It’s been worth the wait and effort for Aamir Khan. The 51-year-old actor’s latest release, the Nitesh Tiwari-directed Dangal
(2016), has become the highest grossing Hindi film to date with box office collections of Rs 345.3 crore as of January 9. The sports drama, inspired by the life story of former wrestler and Olympic coach Mahavir Singh Phogat who encourages his daughters Geeta and Babita to take up the sport and excel at it in a conservative village in Haryana, beat the record of Khan’s previous release PK (2014) – which had total earnings of Rs 340.8 crore. What’s more, Dangal crossed the milestone of Rs 300 crore in a record 13 days in India, four days less than the time it took for PK
to reach the landmark. Co-produced by Disney India and Aamir Khan Productions, Dangal
, made on a budget of approximately Rs 90 crore, is on its way to enter the uncharted territory of Rs 350 crore for a Bollywood film.
Of the top five Bollywood grossers ever – the others being Bajrangi Bhaijaan
(2015, Rs 320.34 crore), Sultan
(2016, Rs 300.45 crore and Dhoom:3
(2014, Rs 284.27 crore) – three feature Aamir Khan
in lead roles. The statistic is a testament not just to the actor’s business sense, but also his ability to raise the bar with his choice of films. It doesn’t matter to him if there’s a hiatus of two years before he appears on the big screen, like the gap between PK
, as long as he is offering something new and giving it his all to the project on hand. Consider that for Dangal,
he took the risk of playing an ageing, pot-bellied father to two grown-up girls. While it may appear as a logical thing to do for an actor in his 50s, most of his contemporaries are still wary of playing their age on screen.
To look the part, Khan put on 27 kilos and went from 70 kg to 97 kg with 38 percent body fat. He insisted that the director shoot the few scenes in which he appears as a professional wrestler later so that he had enough motivation to lose the weight he had piled on. The fact that his lean avatar with 9 percent body fat occupied just a few minutes of screen time was inconsequential. The actor underwent a remarkable physical transformation to make his on-screen character appear believable on celluloid. The makeover was complemented by relentless training by a professional coach to get the nuances of wrestling right.
The physical metamorphosis aside, Khan did a bigger service to Indian cinema by choosing to do a film like Dangal
and giving it nearly two years of his career. His presence and the subsequent success of the film meant that a country obsessed with cricket was introduced to a relatively sidelined sport and the inspiring story of Phogat and his two wrestler daughters, Geeta, a 2010 Commonwealth Games gold medallist, and Babita who won a silver medal at the same sporting event. The portrayal of a strict father-cum-coach who pushes his daughters to pursue his dream of winning a gold medal for India in wrestling was fraught with risks such as being viewed as a tyrant. There was a possibility of him being criticised for imposing his wishes on his children and being ruthless with them in his pursuit of his ambitions. But Khan put aside such concerns. The neatly scripted story with a dose of family drama, humour and patriotic fervour had the viewers hooked to the screen till the end. Though an entertainer, Dangal also addressed issues like gender stereotypes and the rot that’s prevalent in our country’s sports administration.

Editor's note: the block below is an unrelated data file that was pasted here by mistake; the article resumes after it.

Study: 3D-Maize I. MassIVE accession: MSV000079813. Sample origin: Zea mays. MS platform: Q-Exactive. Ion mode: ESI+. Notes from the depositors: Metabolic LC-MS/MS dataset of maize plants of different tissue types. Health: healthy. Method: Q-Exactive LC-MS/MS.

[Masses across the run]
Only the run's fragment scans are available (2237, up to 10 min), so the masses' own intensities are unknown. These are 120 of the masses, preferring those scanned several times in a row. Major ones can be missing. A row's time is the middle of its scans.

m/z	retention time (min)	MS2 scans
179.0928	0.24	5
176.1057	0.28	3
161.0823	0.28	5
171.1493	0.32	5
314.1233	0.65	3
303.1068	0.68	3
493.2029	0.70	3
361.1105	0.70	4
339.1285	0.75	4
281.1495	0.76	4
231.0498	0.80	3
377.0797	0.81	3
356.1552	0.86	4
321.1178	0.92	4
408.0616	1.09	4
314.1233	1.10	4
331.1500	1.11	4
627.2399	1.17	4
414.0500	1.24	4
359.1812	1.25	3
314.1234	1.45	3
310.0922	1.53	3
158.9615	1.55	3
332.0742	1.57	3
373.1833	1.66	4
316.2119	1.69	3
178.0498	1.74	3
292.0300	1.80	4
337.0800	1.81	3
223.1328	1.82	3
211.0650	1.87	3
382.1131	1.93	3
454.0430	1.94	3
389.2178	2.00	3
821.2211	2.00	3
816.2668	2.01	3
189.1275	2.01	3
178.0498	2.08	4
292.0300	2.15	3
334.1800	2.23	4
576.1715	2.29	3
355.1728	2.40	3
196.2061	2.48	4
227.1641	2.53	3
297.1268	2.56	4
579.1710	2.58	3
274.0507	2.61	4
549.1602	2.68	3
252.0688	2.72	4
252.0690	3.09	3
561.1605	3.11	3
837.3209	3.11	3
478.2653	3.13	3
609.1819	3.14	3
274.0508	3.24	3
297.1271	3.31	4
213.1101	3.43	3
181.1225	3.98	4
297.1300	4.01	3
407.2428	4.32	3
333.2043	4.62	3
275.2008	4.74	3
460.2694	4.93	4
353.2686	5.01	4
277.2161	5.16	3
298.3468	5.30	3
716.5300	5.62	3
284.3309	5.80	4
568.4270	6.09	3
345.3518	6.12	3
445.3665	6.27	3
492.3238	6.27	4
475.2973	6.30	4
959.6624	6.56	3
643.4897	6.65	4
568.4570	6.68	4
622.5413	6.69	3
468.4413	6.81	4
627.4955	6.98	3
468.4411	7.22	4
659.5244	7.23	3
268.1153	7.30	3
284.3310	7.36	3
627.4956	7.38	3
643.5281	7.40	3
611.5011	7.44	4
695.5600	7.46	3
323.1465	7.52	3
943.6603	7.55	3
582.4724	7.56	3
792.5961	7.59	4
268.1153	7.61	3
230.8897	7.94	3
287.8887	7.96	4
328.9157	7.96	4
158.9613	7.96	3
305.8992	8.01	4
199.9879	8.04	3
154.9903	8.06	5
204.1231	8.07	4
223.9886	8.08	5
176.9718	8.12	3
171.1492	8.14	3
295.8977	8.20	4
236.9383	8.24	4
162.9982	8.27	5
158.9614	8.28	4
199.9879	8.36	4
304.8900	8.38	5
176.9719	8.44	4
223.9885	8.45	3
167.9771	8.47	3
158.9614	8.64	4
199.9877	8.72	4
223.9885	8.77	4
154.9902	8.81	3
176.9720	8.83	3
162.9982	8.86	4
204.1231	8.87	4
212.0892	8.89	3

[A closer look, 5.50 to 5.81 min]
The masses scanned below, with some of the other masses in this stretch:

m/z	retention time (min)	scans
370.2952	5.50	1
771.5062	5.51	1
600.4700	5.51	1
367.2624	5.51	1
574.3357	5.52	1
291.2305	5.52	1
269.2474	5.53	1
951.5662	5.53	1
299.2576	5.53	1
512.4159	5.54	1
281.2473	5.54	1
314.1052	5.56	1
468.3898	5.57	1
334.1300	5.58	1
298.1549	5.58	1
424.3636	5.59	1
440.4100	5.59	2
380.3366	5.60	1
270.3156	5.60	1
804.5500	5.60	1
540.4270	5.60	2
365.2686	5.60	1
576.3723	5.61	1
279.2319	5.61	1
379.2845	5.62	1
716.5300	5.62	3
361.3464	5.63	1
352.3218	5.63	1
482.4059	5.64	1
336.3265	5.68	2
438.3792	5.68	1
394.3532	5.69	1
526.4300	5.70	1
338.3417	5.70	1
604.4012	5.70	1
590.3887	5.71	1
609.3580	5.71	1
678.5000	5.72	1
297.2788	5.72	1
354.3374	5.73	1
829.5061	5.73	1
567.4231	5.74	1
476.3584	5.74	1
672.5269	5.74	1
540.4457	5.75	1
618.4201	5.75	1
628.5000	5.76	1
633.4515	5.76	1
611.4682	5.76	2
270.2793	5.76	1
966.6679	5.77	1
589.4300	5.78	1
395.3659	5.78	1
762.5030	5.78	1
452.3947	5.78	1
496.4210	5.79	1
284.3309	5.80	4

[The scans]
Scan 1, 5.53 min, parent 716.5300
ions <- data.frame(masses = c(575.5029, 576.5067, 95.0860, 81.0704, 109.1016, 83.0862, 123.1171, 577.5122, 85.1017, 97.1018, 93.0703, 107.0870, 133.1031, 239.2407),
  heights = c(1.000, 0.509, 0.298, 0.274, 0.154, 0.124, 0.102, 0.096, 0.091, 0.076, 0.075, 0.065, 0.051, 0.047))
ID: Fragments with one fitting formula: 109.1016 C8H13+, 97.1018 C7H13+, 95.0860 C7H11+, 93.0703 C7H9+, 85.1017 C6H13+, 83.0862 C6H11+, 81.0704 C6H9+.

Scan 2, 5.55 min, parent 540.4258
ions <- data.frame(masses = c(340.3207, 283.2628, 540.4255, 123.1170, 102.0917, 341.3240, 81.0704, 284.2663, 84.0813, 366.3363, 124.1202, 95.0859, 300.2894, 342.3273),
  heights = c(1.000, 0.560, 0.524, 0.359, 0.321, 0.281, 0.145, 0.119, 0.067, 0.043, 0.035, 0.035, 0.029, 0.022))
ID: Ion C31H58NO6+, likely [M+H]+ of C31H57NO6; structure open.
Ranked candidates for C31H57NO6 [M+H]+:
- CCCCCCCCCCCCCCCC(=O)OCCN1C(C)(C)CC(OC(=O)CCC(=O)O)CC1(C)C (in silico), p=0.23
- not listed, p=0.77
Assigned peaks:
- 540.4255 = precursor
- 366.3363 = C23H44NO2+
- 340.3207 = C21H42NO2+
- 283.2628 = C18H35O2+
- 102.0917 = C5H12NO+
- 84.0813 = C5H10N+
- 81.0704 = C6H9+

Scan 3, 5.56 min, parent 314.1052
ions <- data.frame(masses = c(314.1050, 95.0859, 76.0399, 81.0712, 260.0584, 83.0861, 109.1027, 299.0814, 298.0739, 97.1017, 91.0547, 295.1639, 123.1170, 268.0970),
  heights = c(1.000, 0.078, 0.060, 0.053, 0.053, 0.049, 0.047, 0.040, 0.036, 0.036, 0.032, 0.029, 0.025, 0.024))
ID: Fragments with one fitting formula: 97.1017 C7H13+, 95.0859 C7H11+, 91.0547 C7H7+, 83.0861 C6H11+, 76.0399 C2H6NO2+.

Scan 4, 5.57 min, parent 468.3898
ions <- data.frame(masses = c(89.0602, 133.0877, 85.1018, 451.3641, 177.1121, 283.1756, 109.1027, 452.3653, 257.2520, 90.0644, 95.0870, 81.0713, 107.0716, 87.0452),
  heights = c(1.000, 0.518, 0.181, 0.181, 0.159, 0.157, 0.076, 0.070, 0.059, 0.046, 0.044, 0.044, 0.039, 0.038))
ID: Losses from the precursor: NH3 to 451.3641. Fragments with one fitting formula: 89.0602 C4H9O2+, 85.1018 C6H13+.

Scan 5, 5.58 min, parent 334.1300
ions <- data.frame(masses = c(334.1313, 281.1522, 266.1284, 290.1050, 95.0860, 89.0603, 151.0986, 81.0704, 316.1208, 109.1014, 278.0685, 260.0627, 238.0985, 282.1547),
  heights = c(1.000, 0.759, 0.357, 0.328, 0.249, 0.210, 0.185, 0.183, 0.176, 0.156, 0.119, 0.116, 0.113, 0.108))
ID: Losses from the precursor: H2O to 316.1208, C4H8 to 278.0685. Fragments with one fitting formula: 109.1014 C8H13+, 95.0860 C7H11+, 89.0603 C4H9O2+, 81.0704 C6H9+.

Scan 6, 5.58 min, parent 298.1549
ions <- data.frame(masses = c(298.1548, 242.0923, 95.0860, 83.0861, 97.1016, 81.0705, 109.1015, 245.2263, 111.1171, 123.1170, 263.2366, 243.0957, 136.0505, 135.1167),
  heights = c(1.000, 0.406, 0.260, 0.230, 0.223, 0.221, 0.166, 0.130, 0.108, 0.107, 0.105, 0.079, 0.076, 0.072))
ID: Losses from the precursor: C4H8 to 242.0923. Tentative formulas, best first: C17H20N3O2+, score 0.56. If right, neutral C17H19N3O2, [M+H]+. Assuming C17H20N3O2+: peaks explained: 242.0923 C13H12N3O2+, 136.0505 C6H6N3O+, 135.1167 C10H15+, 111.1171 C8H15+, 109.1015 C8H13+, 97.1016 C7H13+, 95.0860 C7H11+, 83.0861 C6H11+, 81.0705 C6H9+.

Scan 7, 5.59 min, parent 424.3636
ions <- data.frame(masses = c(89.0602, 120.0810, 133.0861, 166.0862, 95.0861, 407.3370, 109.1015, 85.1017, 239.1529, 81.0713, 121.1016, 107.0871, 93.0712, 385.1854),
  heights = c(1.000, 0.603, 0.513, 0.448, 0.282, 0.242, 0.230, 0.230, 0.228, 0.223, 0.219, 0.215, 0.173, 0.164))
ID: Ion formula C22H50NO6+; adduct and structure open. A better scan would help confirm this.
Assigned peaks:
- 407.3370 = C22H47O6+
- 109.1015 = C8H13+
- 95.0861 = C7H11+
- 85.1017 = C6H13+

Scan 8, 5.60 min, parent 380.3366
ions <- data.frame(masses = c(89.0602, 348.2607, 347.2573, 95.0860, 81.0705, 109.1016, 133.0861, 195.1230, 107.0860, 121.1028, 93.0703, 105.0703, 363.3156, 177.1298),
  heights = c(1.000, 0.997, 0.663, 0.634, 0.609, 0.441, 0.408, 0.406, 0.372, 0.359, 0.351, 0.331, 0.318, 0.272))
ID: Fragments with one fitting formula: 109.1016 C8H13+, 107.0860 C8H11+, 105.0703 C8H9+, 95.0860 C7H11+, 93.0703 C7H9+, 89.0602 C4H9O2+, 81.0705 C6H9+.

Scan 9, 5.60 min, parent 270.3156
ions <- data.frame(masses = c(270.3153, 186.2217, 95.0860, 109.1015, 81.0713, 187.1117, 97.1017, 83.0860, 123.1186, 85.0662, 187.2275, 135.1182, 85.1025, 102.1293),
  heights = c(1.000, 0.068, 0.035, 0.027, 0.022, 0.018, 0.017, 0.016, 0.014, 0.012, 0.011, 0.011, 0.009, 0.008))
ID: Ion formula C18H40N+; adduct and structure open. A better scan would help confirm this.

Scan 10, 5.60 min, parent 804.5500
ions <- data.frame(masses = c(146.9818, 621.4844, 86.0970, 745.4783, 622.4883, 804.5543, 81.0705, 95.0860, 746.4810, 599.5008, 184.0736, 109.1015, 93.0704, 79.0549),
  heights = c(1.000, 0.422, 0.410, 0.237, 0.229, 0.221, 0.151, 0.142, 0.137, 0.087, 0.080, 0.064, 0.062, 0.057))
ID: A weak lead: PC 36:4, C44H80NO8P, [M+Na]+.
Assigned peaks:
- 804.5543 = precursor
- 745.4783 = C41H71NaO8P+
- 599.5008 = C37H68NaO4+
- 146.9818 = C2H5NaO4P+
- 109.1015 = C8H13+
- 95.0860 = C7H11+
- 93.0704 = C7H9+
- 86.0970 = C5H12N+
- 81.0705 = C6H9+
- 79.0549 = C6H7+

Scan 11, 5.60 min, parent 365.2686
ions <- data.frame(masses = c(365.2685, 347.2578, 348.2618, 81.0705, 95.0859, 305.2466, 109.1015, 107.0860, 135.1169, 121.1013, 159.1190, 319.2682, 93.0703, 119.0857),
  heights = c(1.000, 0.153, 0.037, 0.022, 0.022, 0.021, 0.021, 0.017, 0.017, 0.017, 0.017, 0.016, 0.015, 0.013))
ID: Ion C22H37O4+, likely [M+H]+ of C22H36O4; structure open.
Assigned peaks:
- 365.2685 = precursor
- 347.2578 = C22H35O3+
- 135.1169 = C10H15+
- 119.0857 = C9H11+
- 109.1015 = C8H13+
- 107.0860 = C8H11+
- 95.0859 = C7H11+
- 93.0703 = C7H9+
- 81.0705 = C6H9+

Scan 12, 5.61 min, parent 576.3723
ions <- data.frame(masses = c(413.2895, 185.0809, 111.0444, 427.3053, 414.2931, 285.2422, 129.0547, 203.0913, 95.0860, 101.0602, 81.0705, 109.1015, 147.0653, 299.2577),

Since the turn of the millennium when Indian cinema witnessed a positive churn in terms of the diverse stories being told, Khan has led the change with memorable films like Lagaan
(2001), Dil Chahta Hai
(2001), Rang De Basanti
(2006) and 3 Idiots
(2009). He has had many firsts to his credit along the way: Ghajini
(2008) was the first film to enter the Rs 100-crore club; 3 Idiots
to touch the Rs 200-crore mark and PK
the figure of Rs 300 crore.
Khan’s conscious effort to choose interesting, content-driven subjects and not stick to the tried-and-tested formula even in mainstream movies has set him apart from the rest. He is seen as a beacon of cinematic hope and someone who pushes the envelope with each film that he’s involved in. It’s not surprising that his popularity remains intact even when he’s not in the public eye in connection with his work. His penchant for doing one film at a time is legendary and keeps the expectations from the audience extremely high.
Dangal’s unprecedented success, both in India and overseas – it has earned Rs 663 crore at the worldwide box office and become the most successful Indian film in North America and Australia – has only strengthened Khan’s reputation as a game changer and a bankable star. As someone who’s passionate and madly in love with his craft, Khan effortlessly carries the mantle of being an actor who attempts something new and consistently delivers the goods. And that’s a refreshing change in an industry infamous for clones and stereotypes.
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